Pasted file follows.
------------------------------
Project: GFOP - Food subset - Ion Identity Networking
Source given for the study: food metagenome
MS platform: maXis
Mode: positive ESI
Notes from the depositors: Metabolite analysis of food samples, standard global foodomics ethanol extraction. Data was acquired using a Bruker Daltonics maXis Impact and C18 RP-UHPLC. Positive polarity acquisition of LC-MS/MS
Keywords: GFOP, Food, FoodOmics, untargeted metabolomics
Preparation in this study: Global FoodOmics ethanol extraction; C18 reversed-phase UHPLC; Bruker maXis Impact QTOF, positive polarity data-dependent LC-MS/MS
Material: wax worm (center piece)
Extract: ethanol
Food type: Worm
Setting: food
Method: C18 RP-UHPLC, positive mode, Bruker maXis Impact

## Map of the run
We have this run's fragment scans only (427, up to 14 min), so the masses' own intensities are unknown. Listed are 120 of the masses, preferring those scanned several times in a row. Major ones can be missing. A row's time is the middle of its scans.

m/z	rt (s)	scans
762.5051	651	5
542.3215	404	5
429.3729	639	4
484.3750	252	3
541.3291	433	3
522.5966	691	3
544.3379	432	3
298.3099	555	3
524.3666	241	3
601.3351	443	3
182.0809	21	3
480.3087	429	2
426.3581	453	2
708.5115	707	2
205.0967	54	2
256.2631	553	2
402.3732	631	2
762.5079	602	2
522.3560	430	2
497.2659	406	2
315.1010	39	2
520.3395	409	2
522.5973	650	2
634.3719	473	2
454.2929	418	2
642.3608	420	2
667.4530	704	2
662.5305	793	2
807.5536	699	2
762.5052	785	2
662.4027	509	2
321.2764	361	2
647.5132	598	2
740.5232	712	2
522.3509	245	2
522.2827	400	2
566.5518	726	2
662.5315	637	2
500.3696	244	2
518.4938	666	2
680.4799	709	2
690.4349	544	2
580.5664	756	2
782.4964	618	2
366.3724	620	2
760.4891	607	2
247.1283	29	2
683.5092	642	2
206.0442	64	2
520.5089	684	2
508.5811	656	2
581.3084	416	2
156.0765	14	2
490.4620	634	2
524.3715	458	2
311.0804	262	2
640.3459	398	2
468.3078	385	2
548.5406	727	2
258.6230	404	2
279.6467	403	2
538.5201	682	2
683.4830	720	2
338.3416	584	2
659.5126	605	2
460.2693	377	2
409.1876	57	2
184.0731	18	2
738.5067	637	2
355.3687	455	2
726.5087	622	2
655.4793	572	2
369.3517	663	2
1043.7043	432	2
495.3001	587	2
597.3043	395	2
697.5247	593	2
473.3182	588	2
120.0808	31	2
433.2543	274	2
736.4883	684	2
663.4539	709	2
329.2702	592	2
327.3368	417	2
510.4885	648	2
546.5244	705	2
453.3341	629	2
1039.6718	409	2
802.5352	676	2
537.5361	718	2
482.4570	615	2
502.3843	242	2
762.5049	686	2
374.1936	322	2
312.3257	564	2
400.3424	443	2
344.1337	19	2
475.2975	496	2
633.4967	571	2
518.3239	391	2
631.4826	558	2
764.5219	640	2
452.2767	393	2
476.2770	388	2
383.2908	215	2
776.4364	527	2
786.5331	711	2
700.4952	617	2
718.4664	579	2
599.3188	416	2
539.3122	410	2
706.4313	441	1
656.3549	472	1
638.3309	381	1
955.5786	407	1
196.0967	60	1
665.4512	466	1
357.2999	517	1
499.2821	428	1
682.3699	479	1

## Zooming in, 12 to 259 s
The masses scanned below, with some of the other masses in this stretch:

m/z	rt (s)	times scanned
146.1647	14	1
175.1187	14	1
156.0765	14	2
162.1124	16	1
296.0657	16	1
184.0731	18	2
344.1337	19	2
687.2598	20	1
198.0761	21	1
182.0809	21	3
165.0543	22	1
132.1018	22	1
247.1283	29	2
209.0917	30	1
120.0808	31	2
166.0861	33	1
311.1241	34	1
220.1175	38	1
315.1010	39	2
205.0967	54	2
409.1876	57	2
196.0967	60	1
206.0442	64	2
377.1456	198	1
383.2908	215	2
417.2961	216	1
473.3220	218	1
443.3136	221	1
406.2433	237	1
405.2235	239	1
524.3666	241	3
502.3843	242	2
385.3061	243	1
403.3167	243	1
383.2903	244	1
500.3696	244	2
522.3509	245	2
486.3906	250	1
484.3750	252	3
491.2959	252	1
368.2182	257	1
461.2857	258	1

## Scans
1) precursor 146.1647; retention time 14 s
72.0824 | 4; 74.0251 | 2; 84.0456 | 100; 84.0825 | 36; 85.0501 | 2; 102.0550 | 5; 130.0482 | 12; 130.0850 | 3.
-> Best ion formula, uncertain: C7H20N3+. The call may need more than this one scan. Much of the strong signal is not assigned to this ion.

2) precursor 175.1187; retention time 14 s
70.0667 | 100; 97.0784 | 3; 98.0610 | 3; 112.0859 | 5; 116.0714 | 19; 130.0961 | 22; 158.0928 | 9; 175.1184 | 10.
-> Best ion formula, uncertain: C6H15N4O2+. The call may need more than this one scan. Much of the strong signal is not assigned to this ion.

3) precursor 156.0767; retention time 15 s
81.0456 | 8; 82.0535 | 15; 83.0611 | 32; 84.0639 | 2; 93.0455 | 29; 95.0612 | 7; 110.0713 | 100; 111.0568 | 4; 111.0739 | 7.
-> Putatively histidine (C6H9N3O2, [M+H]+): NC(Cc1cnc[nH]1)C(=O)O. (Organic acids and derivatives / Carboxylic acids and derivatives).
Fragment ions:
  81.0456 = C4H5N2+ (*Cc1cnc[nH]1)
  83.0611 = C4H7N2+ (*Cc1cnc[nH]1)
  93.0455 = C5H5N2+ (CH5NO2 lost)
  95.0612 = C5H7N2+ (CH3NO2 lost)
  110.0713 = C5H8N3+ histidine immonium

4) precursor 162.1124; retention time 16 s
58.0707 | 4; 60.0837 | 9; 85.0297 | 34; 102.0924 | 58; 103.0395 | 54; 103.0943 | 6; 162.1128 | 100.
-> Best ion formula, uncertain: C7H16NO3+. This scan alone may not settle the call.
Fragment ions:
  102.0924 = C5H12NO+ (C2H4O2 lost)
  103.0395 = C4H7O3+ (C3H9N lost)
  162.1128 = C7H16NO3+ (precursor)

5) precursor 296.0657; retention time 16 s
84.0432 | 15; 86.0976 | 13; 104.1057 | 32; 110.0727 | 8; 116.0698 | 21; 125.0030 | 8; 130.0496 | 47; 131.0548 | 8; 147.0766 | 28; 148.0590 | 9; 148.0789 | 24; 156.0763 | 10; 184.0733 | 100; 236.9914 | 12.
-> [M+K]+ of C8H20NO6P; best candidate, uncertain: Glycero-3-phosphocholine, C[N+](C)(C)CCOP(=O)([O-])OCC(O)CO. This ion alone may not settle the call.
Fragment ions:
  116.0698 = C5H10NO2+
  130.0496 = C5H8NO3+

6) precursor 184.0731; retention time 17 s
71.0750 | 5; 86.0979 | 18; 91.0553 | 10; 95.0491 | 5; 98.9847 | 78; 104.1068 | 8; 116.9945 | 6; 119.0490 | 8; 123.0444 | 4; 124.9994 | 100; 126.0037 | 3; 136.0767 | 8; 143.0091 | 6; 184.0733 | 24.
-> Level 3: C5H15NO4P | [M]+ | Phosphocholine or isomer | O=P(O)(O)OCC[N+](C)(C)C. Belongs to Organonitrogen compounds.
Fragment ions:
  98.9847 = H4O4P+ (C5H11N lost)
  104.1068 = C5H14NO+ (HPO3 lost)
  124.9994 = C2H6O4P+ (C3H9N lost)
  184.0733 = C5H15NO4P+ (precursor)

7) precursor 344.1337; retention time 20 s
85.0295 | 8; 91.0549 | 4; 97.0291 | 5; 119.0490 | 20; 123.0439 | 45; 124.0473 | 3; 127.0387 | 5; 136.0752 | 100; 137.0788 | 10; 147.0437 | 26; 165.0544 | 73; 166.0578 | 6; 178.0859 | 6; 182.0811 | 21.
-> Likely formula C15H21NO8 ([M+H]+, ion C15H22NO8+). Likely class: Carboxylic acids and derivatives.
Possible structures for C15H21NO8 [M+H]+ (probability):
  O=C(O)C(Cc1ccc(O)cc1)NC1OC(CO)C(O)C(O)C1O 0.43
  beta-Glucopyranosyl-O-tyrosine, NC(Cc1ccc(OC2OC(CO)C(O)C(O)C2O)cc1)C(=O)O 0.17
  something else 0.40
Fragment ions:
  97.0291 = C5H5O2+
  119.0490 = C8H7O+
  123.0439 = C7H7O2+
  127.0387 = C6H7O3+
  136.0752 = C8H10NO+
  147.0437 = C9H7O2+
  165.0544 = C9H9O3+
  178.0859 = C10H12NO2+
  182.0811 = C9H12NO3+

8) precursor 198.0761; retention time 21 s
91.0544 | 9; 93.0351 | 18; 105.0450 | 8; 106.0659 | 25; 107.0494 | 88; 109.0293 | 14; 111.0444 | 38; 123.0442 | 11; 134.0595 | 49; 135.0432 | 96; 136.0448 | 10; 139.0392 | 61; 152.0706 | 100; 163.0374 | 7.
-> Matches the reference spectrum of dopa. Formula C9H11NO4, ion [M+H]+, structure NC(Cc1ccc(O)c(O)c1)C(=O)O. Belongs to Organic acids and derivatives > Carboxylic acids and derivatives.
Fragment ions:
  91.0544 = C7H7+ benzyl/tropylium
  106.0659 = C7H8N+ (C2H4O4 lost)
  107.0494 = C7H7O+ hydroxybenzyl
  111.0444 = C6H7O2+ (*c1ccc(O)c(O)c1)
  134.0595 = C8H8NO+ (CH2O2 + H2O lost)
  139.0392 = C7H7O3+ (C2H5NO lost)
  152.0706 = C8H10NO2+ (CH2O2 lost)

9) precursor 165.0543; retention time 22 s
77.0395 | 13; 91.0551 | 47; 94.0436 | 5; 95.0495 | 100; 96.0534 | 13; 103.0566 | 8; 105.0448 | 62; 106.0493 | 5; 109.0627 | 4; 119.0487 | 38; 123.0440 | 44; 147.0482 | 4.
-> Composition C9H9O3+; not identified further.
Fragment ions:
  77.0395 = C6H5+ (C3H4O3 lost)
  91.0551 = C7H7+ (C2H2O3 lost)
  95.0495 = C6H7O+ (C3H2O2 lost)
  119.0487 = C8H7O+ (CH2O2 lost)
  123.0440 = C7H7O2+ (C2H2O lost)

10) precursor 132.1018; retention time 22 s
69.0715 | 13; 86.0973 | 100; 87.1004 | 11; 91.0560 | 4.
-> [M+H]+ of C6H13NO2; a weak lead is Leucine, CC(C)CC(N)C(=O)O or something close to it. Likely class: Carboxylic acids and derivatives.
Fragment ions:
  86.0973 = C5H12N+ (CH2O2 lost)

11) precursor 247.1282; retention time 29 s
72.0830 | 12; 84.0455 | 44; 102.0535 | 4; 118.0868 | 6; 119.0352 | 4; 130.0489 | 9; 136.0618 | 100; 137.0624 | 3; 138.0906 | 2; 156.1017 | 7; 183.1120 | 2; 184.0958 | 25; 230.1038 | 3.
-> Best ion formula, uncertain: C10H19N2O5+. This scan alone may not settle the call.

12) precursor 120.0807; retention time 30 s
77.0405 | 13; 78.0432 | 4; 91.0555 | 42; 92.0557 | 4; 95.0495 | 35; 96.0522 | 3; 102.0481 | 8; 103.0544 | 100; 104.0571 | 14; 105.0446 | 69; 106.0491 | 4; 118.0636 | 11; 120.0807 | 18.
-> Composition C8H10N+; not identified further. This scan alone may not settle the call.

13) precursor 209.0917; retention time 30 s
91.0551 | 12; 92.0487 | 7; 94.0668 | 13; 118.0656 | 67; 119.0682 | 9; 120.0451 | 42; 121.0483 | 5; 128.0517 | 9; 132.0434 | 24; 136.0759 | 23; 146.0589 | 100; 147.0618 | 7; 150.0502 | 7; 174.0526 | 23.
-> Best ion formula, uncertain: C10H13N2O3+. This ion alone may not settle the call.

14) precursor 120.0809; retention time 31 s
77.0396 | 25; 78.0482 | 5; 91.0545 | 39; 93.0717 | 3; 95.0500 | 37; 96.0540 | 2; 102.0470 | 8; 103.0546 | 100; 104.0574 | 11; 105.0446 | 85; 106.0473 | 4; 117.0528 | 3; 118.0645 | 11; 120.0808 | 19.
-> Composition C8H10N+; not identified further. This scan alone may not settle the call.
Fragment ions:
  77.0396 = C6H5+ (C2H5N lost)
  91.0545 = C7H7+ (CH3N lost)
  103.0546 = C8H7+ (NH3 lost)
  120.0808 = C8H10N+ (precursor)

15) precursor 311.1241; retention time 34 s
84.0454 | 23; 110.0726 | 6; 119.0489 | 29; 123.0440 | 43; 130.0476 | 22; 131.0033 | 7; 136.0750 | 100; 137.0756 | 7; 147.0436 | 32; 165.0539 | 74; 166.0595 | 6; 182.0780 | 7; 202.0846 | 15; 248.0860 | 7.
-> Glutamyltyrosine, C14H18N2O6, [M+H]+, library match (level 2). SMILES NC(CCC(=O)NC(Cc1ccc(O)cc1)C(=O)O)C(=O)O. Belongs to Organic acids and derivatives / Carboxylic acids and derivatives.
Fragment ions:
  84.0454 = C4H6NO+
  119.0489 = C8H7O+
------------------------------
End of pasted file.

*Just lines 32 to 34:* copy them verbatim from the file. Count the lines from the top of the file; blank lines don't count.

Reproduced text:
402.3732	631	2
762.5079	602	2
522.3560	430	2